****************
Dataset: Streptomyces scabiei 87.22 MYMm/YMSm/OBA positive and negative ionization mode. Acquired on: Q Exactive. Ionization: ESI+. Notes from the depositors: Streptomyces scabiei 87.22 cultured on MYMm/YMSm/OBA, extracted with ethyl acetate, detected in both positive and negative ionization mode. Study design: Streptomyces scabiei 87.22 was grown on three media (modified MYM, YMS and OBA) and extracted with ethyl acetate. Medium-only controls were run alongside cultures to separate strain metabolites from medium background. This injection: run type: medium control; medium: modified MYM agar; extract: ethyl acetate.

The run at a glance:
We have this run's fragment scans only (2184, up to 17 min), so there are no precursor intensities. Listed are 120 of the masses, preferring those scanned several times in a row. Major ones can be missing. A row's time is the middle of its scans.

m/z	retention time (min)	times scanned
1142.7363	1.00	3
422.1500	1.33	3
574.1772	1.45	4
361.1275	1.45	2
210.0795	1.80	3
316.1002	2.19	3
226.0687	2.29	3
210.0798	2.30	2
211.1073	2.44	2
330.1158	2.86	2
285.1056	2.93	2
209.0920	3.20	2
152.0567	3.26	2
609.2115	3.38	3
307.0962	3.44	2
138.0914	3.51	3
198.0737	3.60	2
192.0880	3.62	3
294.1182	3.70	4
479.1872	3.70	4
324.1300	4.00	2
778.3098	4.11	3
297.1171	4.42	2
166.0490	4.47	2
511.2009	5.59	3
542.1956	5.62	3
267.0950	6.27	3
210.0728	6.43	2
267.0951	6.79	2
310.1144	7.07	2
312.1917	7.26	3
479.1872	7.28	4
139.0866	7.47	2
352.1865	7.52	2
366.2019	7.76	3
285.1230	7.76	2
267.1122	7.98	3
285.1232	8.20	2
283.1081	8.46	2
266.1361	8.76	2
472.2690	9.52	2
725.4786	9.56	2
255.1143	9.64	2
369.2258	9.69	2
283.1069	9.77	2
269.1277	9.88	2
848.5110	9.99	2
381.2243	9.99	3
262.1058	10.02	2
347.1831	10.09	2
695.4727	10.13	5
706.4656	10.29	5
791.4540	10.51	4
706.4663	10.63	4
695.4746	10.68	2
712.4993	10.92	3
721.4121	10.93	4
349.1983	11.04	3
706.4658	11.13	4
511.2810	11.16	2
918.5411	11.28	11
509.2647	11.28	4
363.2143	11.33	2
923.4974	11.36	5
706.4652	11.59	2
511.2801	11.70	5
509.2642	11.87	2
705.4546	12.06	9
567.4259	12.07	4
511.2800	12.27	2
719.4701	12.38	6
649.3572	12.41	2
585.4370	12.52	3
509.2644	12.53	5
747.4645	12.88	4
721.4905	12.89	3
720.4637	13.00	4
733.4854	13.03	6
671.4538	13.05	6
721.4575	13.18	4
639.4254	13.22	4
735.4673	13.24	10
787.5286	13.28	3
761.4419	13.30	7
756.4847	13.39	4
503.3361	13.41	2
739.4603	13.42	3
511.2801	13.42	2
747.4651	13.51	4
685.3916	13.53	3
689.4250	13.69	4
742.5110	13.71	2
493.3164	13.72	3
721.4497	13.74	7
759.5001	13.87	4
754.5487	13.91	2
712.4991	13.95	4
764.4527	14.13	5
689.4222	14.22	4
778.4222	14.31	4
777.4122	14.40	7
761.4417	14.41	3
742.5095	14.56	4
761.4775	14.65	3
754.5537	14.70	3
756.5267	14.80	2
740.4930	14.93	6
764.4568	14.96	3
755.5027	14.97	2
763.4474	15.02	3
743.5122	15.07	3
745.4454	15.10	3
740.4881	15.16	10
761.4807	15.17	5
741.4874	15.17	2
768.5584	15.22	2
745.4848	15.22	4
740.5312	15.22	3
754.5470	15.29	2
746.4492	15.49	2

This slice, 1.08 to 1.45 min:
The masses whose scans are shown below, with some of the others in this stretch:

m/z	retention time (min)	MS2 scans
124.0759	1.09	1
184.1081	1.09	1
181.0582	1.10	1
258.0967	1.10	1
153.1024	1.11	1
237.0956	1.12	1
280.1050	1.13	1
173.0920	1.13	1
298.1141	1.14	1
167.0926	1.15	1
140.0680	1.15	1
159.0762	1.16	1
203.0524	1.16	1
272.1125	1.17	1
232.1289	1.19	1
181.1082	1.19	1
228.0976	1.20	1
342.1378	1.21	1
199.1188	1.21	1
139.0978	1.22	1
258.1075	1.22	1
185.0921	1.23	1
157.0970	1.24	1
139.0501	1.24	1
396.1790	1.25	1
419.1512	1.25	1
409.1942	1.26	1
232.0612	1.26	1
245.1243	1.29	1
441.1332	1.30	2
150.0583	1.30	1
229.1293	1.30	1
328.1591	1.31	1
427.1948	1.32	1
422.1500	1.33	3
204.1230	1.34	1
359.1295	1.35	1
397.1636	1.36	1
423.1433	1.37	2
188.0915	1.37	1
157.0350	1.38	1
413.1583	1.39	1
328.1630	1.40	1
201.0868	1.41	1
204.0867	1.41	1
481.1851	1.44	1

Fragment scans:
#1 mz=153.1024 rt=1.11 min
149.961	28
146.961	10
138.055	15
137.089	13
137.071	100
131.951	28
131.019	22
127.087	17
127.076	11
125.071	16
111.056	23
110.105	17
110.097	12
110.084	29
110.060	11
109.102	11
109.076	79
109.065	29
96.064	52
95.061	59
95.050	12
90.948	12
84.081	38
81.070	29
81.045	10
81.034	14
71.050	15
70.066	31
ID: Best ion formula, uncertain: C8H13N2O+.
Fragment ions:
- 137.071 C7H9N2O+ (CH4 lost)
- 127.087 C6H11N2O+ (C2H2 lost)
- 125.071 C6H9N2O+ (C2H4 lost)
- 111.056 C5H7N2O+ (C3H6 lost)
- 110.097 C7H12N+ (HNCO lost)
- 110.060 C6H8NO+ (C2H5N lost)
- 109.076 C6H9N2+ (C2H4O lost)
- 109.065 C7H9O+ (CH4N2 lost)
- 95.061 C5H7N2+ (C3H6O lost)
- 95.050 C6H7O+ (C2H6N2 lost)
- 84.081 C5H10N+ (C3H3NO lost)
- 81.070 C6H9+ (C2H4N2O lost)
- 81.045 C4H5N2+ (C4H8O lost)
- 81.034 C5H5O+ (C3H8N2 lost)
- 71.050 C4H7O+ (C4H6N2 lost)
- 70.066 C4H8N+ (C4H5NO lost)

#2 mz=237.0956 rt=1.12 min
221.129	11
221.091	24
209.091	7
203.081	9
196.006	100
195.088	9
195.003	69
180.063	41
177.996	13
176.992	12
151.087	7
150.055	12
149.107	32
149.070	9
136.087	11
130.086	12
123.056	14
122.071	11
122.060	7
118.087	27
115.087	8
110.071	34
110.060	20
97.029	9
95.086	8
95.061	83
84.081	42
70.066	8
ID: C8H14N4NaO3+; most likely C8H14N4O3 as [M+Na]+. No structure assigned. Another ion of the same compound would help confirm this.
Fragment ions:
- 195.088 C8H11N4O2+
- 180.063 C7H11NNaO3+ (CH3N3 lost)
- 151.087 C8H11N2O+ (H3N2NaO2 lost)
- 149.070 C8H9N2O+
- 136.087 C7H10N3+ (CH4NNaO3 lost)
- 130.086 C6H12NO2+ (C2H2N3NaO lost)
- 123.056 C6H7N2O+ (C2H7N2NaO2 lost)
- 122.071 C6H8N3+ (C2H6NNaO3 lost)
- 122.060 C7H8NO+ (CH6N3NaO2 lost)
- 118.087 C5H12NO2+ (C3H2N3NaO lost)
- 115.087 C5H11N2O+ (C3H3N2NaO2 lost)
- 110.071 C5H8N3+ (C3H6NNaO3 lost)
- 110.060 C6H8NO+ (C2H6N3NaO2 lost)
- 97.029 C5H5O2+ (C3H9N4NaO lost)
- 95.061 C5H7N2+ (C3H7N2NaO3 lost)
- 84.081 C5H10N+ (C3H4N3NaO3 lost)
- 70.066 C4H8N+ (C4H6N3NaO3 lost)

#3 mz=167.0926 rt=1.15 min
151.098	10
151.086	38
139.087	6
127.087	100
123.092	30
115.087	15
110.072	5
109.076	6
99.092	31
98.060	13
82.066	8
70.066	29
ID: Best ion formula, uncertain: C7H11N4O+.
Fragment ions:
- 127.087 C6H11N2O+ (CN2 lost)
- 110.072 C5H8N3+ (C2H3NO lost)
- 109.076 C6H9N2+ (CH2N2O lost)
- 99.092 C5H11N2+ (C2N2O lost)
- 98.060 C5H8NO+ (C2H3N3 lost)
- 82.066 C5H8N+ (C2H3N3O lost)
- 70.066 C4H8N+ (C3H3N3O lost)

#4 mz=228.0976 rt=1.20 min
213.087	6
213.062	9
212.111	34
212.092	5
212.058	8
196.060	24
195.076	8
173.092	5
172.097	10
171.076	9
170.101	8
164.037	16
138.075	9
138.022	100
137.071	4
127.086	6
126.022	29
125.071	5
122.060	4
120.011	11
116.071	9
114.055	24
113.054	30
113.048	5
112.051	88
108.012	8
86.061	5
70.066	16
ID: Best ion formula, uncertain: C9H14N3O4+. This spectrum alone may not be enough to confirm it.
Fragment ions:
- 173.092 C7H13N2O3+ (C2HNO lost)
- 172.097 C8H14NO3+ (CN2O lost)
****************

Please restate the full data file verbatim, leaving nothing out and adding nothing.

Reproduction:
Dataset: Streptomyces scabiei 87.22 MYMm/YMSm/OBA positive and negative ionization mode. Acquired on: Q Exactive. Ionization: ESI+. Notes from the depositors: Streptomyces scabiei 87.22 cultured on MYMm/YMSm/OBA, extracted with ethyl acetate, detected in both positive and negative ionization mode. Study design: Streptomyces scabiei 87.22 was grown on three media (modified MYM, YMS and OBA) and extracted with ethyl acetate. Medium-only controls were run alongside cultures to separate strain metabolites from medium background. This injection: run type: medium control; medium: modified MYM agar; extract: ethyl acetate.

The run at a glance:
We have this run's fragment scans only (2184, up to 17 min), so there are no precursor intensities. Listed are 120 of the masses, preferring those scanned several times in a row. Major ones can be missing. A row's time is the middle of its scans.

m/z	retention time (min)	times scanned
1142.7363	1.00	3
422.1500	1.33	3
574.1772	1.45	4
361.1275	1.45	2
210.0795	1.80	3
316.1002	2.19	3
226.0687	2.29	3
210.0798	2.30	2
211.1073	2.44	2
330.1158	2.86	2
285.1056	2.93	2
209.0920	3.20	2
152.0567	3.26	2
609.2115	3.38	3
307.0962	3.44	2
138.0914	3.51	3
198.0737	3.60	2
192.0880	3.62	3
294.1182	3.70	4
479.1872	3.70	4
324.1300	4.00	2
778.3098	4.11	3
297.1171	4.42	2
166.0490	4.47	2
511.2009	5.59	3
542.1956	5.62	3
267.0950	6.27	3
210.0728	6.43	2
267.0951	6.79	2
310.1144	7.07	2
312.1917	7.26	3
479.1872	7.28	4
139.0866	7.47	2
352.1865	7.52	2
366.2019	7.76	3
285.1230	7.76	2
267.1122	7.98	3
285.1232	8.20	2
283.1081	8.46	2
266.1361	8.76	2
472.2690	9.52	2
725.4786	9.56	2
255.1143	9.64	2
369.2258	9.69	2
283.1069	9.77	2
269.1277	9.88	2
848.5110	9.99	2
381.2243	9.99	3
262.1058	10.02	2
347.1831	10.09	2
695.4727	10.13	5
706.4656	10.29	5
791.4540	10.51	4
706.4663	10.63	4
695.4746	10.68	2
712.4993	10.92	3
721.4121	10.93	4
349.1983	11.04	3
706.4658	11.13	4
511.2810	11.16	2
918.5411	11.28	11
509.2647	11.28	4
363.2143	11.33	2
923.4974	11.36	5
706.4652	11.59	2
511.2801	11.70	5
509.2642	11.87	2
705.4546	12.06	9
567.4259	12.07	4
511.2800	12.27	2
719.4701	12.38	6
649.3572	12.41	2
585.4370	12.52	3
509.2644	12.53	5
747.4645	12.88	4
721.4905	12.89	3
720.4637	13.00	4
733.4854	13.03	6
671.4538	13.05	6
721.4575	13.18	4
639.4254	13.22	4
735.4673	13.24	10
787.5286	13.28	3
761.4419	13.30	7
756.4847	13.39	4
503.3361	13.41	2
739.4603	13.42	3
511.2801	13.42	2
747.4651	13.51	4
685.3916	13.53	3
689.4250	13.69	4
742.5110	13.71	2
493.3164	13.72	3
721.4497	13.74	7
759.5001	13.87	4
754.5487	13.91	2
712.4991	13.95	4
764.4527	14.13	5
689.4222	14.22	4
778.4222	14.31	4
777.4122	14.40	7
761.4417	14.41	3
742.5095	14.56	4
761.4775	14.65	3
754.5537	14.70	3
756.5267	14.80	2
740.4930	14.93	6
764.4568	14.96	3
755.5027	14.97	2
763.4474	15.02	3
743.5122	15.07	3
745.4454	15.10	3
740.4881	15.16	10
761.4807	15.17	5
741.4874	15.17	2
768.5584	15.22	2
745.4848	15.22	4
740.5312	15.22	3
754.5470	15.29	2
746.4492	15.49	2

This slice, 1.08 to 1.45 min:
The masses whose scans are shown below, with some of the others in this stretch:

m/z	retention time (min)	MS2 scans
124.0759	1.09	1
184.1081	1.09	1
181.0582	1.10	1
258.0967	1.10	1
153.1024	1.11	1
237.0956	1.12	1
280.1050	1.13	1
173.0920	1.13	1
298.1141	1.14	1
167.0926	1.15	1
140.0680	1.15	1
159.0762	1.16	1
203.0524	1.16	1
272.1125	1.17	1
232.1289	1.19	1
181.1082	1.19	1
228.0976	1.20	1
342.1378	1.21	1
199.1188	1.21	1
139.0978	1.22	1
258.1075	1.22	1
185.0921	1.23	1
157.0970	1.24	1
139.0501	1.24	1
396.1790	1.25	1
419.1512	1.25	1
409.1942	1.26	1
232.0612	1.26	1
245.1243	1.29	1
441.1332	1.30	2
150.0583	1.30	1
229.1293	1.30	1
328.1591	1.31	1
427.1948	1.32	1
422.1500	1.33	3
204.1230	1.34	1
359.1295	1.35	1
397.1636	1.36	1
423.1433	1.37	2
188.0915	1.37	1
157.0350	1.38	1
413.1583	1.39	1
328.1630	1.40	1
201.0868	1.41	1
204.0867	1.41	1
481.1851	1.44	1

Fragment scans:
#1 mz=153.1024 rt=1.11 min
149.961	28
146.961	10
138.055	15
137.089	13
137.071	100
131.951	28
131.019	22
127.087	17
127.076	11
125.071	16
111.056	23
110.105	17
110.097	12
110.084	29
110.060	11
109.102	11
109.076	79
109.065	29
96.064	52
95.061	59
95.050	12
90.948	12
84.081	38
81.070	29
81.045	10
81.034	14
71.050	15
70.066	31
ID: Best ion formula, uncertain: C8H13N2O+.
Fragment ions:
- 137.071 C7H9N2O+ (CH4 lost)
- 127.087 C6H11N2O+ (C2H2 lost)
- 125.071 C6H9N2O+ (C2H4 lost)
- 111.056 C5H7N2O+ (C3H6 lost)
- 110.097 C7H12N+ (HNCO lost)
- 110.060 C6H8NO+ (C2H5N lost)
- 109.076 C6H9N2+ (C2H4O lost)
- 109.065 C7H9O+ (CH4N2 lost)
- 95.061 C5H7N2+ (C3H6O lost)
- 95.050 C6H7O+ (C2H6N2 lost)
- 84.081 C5H10N+ (C3H3NO lost)
- 81.070 C6H9+ (C2H4N2O lost)
- 81.045 C4H5N2+ (C4H8O lost)
- 81.034 C5H5O+ (C3H8N2 lost)
- 71.050 C4H7O+ (C4H6N2 lost)
- 70.066 C4H8N+ (C4H5NO lost)

#2 mz=237.0956 rt=1.12 min
221.129	11
221.091	24
209.091	7
203.081	9
196.006	100
195.088	9
195.003	69
180.063	41
177.996	13
176.992	12
151.087	7
150.055	12
149.107	32
149.070	9
136.087	11
130.086	12
123.056	14
122.071	11
122.060	7
118.087	27
115.087	8
110.071	34
110.060	20
97.029	9
95.086	8
95.061	83
84.081	42
70.066	8
ID: C8H14N4NaO3+; most likely C8H14N4O3 as [M+Na]+. No structure assigned. Another ion of the same compound would help confirm this.
Fragment ions:
- 195.088 C8H11N4O2+
- 180.063 C7H11NNaO3+ (CH3N3 lost)
- 151.087 C8H11N2O+ (H3N2NaO2 lost)
- 149.070 C8H9N2O+
- 136.087 C7H10N3+ (CH4NNaO3 lost)
- 130.086 C6H12NO2+ (C2H2N3NaO lost)
- 123.056 C6H7N2O+ (C2H7N2NaO2 lost)
- 122.071 C6H8N3+ (C2H6NNaO3 lost)
- 122.060 C7H8NO+ (CH6N3NaO2 lost)
- 118.087 C5H12NO2+ (C3H2N3NaO lost)
- 115.087 C5H11N2O+ (C3H3N2NaO2 lost)
- 110.071 C5H8N3+ (C3H6NNaO3 lost)
- 110.060 C6H8NO+ (C2H6N3NaO2 lost)
- 97.029 C5H5O2+ (C3H9N4NaO lost)
- 95.061 C5H7N2+ (C3H7N2NaO3 lost)
- 84.081 C5H10N+ (C3H4N3NaO3 lost)
- 70.066 C4H8N+ (C4H6N3NaO3 lost)

#3 mz=167.0926 rt=1.15 min
151.098	10
151.086	38
139.087	6
127.087	100
123.092	30
115.087	15
110.072	5
109.076	6
99.092	31
98.060	13
82.066	8
70.066	29
ID: Best ion formula, uncertain: C7H11N4O+.
Fragment ions:
- 127.087 C6H11N2O+ (CN2 lost)
- 110.072 C5H8N3+ (C2H3NO lost)
- 109.076 C6H9N2+ (CH2N2O lost)
- 99.092 C5H11N2+ (C2N2O lost)
- 98.060 C5H8NO+ (C2H3N3 lost)
- 82.066 C5H8N+ (C2H3N3O lost)
- 70.066 C4H8N+ (C3H3N3O lost)

#4 mz=228.0976 rt=1.20 min
213.087	6
213.062	9
212.111	34
212.092	5
212.058	8
196.060	24
195.076	8
173.092	5
172.097	10
171.076	9
170.101	8
164.037	16
138.075	9
138.022	100
137.071	4
127.086	6
126.022	29
125.071	5
122.060	4
120.011	11
116.071	9
114.055	24
113.054	30
113.048	5
112.051	88
108.012	8
86.061	5
70.066	16
ID: Best ion formula, uncertain: C9H14N3O4+. This spectrum alone may not be enough to confirm it.
Fragment ions:
- 173.092 C7H13N2O3+ (C2HNO lost)
- 172.097 C8H14NO3+ (CN2O lost)